† ... the journal

The Guest
Refrigerator Door

The next magnets belong to the fridge of my friend Olivia



* Discussion *

What's the most frightening moment weather has ever given you?
Talk about it here.
Or your might want to discuss comfy shoes....
or a police state!

Read the forum that was banned by one reader's office computer because it has "sexual content." I must be having more fun than I thought!



WHAT I'M READING...

Tipping the Velvet
by
Sarah Waters


WHAT I'M WATCHING...

Bugs Bunny cartoons!


Pictures from the Pride March in SF are now up at Club Photo, as are the photos from our weekend in Santa Barbara.


That's it for today!

HEAD FOR THE OUTHOUSE, MARTHA!!!

8 July 2001

Ironically, the same day that Al, of Nova Notes, posted the question, "What's the most frightening moment weather has ever given you?" I happened to find this long-lost photo:

This probably represents the most frightening--and at the same time exciting--moment that weather has given us.

The photo was taken in the old ghost town of Bodie, California, nestled at the foot of the eastern side of the Sierra Nevada mountains. We had been camping in Nevada with a group of friends--12 of us in all, including our friends Mike and Char, with whom we went to England three months ago. We frequently went on ghost town explorations. It was a cheap way to take a vacation and the kids usually had a great time. There are a surprising number of ghost towns in Nevada. Most of them arenít the kind you think of, when you remember old westerns you watched as a kid.

Mostly they are mining camps that were deserted when they had been mined clean of gold or silver or whatever else they were mining for. You may find a few ramshackle huts, some rusty equipment, and signs that once this might have been a bustling area, but you donít find streets and abandoned stores, houses with torn curtains flapping in the breeze, and the inevitable Boot Hill just outside the outskirts of town.

No, most of Nevadaís ghost towns are pretty boring, actually. And getting to them can be quite an adventure. Roads have long since been covered by sand and sagebrush. And since so few people are interested in visiting these unpicturesque sites, there is no National Parks Ranger to give you a handy map to find your way around.

Mostly you are stumbling around on your own, driving over incredibly rutted ground and wondering if you will ever see pavement again.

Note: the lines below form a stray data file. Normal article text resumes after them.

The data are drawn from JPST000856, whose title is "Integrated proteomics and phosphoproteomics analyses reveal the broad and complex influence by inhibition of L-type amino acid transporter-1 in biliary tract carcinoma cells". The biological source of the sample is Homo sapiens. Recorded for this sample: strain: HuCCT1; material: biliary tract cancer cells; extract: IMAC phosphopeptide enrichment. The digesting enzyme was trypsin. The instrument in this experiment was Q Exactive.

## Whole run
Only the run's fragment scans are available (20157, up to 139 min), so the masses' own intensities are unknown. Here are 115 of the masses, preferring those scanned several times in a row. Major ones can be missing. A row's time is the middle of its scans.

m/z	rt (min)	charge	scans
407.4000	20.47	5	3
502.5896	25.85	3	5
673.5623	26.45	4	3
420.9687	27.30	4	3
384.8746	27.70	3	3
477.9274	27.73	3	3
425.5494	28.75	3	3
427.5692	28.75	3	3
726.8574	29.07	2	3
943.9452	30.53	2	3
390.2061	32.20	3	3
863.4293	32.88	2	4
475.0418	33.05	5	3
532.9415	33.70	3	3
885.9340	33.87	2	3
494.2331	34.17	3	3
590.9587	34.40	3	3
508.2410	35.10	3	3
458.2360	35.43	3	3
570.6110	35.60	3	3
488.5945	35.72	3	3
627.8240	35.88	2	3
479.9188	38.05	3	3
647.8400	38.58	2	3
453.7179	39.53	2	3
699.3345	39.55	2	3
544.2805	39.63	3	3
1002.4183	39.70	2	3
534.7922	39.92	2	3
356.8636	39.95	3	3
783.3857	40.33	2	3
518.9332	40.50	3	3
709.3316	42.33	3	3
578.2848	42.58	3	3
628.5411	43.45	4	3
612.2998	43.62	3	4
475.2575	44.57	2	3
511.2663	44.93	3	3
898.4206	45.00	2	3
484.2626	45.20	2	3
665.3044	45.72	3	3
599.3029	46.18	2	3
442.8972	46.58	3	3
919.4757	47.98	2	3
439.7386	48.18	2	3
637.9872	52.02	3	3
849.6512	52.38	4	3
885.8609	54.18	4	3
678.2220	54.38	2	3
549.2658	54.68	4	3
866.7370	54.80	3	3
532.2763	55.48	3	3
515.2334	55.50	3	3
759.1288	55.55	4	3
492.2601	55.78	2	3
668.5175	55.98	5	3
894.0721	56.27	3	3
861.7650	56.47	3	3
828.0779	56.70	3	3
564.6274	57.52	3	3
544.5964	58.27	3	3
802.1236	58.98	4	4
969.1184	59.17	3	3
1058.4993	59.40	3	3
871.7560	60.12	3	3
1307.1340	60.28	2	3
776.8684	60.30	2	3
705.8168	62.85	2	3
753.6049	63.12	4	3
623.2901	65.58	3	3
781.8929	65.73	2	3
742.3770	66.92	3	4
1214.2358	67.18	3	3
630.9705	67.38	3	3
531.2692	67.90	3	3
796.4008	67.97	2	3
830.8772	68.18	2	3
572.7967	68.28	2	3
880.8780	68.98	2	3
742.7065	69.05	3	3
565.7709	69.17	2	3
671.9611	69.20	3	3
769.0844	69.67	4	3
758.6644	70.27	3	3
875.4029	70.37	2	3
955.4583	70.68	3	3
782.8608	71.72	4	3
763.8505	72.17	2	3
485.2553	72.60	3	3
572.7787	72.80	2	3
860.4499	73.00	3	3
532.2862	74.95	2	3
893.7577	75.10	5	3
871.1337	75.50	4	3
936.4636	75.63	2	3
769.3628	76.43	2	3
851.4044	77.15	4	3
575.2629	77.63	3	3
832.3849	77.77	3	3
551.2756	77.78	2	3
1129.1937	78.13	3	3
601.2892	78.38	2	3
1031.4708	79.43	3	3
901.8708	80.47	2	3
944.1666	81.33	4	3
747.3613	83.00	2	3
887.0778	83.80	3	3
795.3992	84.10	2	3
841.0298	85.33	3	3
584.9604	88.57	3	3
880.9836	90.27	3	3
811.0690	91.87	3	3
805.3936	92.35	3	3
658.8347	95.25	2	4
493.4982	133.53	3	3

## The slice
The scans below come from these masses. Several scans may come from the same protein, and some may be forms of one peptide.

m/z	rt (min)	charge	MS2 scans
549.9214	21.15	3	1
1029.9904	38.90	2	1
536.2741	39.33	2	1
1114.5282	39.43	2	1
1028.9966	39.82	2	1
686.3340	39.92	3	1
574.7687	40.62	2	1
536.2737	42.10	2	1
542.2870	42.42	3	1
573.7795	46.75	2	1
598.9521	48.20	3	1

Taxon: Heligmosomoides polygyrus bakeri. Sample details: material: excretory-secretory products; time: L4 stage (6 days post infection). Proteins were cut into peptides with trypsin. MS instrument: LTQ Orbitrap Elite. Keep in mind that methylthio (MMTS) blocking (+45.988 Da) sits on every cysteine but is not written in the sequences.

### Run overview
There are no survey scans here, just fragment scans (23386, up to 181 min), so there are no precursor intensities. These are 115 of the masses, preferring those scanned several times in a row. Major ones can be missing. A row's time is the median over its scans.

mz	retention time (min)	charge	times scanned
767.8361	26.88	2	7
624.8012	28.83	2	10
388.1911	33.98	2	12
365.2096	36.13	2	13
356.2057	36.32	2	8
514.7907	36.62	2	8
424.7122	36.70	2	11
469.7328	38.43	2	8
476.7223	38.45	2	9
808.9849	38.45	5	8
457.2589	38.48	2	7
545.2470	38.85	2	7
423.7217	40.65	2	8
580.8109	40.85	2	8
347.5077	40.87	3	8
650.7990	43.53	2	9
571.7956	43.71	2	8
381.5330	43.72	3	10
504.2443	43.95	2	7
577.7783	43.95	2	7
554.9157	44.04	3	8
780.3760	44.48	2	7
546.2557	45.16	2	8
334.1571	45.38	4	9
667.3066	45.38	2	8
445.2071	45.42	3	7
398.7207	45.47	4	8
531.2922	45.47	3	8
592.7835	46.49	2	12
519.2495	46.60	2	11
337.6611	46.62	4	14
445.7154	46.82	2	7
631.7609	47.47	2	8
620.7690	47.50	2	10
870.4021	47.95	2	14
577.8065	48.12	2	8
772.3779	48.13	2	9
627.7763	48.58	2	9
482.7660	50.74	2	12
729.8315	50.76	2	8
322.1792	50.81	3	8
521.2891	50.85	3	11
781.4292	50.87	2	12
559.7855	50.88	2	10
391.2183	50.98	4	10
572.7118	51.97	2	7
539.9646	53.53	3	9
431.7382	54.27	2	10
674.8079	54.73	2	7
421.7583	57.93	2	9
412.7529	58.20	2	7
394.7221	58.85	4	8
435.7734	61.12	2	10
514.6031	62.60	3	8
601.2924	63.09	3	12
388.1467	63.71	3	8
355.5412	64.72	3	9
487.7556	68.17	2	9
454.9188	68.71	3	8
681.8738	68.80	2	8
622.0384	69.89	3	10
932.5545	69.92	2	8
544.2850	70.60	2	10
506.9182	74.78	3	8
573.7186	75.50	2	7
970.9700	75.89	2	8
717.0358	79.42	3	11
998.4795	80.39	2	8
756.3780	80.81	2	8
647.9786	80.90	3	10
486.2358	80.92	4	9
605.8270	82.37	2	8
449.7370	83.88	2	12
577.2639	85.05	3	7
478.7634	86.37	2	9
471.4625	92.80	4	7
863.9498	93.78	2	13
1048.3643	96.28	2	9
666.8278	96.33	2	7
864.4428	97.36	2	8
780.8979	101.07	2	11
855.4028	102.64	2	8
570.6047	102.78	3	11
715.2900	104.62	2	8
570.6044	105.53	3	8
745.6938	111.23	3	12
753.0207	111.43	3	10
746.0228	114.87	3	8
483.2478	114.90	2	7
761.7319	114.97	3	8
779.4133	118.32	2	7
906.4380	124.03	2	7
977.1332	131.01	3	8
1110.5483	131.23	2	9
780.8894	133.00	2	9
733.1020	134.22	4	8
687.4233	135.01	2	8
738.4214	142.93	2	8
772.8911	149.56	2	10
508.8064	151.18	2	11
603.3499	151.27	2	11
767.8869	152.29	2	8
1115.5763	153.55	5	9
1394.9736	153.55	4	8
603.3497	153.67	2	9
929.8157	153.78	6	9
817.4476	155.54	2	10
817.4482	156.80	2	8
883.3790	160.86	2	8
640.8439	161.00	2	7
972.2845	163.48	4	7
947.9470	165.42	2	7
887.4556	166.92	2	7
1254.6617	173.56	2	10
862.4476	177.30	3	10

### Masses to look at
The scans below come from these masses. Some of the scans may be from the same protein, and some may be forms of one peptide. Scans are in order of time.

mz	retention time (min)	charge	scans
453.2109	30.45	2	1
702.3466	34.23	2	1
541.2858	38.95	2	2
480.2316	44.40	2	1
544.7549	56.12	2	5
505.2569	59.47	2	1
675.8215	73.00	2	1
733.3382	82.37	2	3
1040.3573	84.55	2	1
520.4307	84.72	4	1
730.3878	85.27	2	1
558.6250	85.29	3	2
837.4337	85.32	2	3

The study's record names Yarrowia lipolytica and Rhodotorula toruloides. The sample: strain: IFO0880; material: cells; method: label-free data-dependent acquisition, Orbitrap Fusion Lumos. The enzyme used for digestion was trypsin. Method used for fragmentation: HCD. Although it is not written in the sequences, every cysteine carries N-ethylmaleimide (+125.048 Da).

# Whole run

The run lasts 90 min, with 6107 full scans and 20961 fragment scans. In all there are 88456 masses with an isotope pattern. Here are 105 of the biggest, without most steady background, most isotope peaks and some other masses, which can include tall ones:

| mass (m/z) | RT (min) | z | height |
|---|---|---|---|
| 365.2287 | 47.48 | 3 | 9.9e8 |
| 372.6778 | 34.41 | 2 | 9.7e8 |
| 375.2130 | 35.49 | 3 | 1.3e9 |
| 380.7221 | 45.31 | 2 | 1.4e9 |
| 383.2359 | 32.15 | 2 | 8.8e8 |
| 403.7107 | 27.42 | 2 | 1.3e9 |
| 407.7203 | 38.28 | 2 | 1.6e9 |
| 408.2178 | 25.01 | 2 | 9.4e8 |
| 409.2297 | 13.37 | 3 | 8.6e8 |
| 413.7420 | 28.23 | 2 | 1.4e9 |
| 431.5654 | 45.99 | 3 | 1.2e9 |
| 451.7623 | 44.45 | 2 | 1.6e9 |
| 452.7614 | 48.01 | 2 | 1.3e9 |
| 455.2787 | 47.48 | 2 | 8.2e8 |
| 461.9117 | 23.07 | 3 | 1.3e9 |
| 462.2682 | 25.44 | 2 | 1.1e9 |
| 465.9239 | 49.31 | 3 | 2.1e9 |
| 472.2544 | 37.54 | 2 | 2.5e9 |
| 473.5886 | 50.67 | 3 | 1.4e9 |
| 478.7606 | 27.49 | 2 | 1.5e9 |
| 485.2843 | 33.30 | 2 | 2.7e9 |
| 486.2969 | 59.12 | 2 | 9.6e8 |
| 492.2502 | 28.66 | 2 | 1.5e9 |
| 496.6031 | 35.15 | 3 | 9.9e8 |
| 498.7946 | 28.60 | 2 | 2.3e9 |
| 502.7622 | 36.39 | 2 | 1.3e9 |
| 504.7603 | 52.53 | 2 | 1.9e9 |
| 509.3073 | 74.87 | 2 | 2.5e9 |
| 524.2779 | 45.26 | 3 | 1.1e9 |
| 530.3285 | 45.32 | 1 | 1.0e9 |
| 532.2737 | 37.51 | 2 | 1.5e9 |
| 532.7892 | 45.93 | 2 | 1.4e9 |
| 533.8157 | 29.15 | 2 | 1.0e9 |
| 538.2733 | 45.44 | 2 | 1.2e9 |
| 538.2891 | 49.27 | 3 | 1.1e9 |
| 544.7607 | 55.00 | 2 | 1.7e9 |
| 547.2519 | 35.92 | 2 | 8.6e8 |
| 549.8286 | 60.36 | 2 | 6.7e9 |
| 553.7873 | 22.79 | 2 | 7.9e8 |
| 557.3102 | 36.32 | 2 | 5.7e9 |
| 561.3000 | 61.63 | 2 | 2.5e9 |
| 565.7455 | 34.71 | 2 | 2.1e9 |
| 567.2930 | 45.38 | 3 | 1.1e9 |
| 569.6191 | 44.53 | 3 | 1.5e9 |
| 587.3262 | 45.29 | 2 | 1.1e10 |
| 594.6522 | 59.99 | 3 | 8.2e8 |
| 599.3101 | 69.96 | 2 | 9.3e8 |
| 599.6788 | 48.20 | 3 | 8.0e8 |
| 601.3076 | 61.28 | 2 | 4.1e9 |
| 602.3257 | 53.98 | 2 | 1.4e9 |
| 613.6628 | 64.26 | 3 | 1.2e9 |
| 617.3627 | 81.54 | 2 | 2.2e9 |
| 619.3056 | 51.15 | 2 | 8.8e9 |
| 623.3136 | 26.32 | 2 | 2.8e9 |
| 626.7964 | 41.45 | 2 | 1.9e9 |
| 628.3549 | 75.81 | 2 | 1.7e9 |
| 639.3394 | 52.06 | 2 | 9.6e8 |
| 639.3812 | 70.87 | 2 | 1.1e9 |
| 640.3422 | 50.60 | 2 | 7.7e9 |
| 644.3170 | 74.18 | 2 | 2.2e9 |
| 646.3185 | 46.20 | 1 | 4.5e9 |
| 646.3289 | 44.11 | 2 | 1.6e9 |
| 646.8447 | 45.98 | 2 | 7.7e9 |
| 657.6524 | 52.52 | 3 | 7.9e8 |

Bodie, however, is a "real" ghost town. It could easily be a set for a John Wayne movie and yes, it not only has the deserted shops and Boot Hill, but you can even find torn curtains in the windows of some of the houses, remnants of some family that tried to bring a little civility to this untamed western frontier.

The town was founded in 1859 and at its peak was home to more than 10,000 residents. There are some 170 buildings which remain, nestled on the rolling hillside and yes, it is managed by the National Park Service, though you wonít find a souvenir stand or a soda fountain. They claim it is in a state of "arrested decay."

You get to Bodie off of Hwy 395, which runs the length of California and on up through the east side of Oregon and Washington and into Canada (we drove most of the length of it on our honeymoon). The road is well-marked and decent for the area.

We, however, arrived in Bodie from the east, over a treacherous road known as Lucky Boy Pass, most of which I have, thankfully, forgotten. I remember only that there were times when we wondered if we would ever reach the valley floor, or if the cars would just roll off the side of the very narrow, very winding steep unpaved trail and cause us to tumble to our deaths. When a ranger asked us how we had reached the town and we told him, his response was "But thatís impossible."

NOW they tell us!!

We spent some time in the town wandering through the deserted buildings and checking out some of the names of the Boot Hill residents we were familiar with from reading the history of Bodie before we arrived.

As we wandered around--three couples and six kids (Ned wasnít walking yet), the clouds began to gather and the skies turned darker and darker.

We had finished our tromp about on the hills and had returned to what was probably "Main Street" in its day when the storm began. There wasnít a lot of rain, as I recall--enough, but not torrents. But it was the lightning. There were lightning strikes everywhere and us standing out in the open without protection.

Things got a little too close for comfort when a bolt of lightning hit the ground not six feet from where I was standing.

We knew we had to find shelter--and quick. The only open building around was an old two-holer outhouse, so we all ran for it and there we were--12 people crammed into an outhouse.

Of course one idiot had to get out again and stand among the lightning bolts to take a picture and record it for posterity. But God takes care of fools, and I didnít get struck.

Weíve been through storms since that time, and weíve seen lightning more powerful than the bolts that were striking Bodie, but I donít think Iíve ever had a "weather experience" that was as memorable as that one day in Bodie.


One Year Ago:
Where in the world am I?


Some pictures from this journal
can be found at
Club Photo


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Created 7/7/01 by Bev Sykes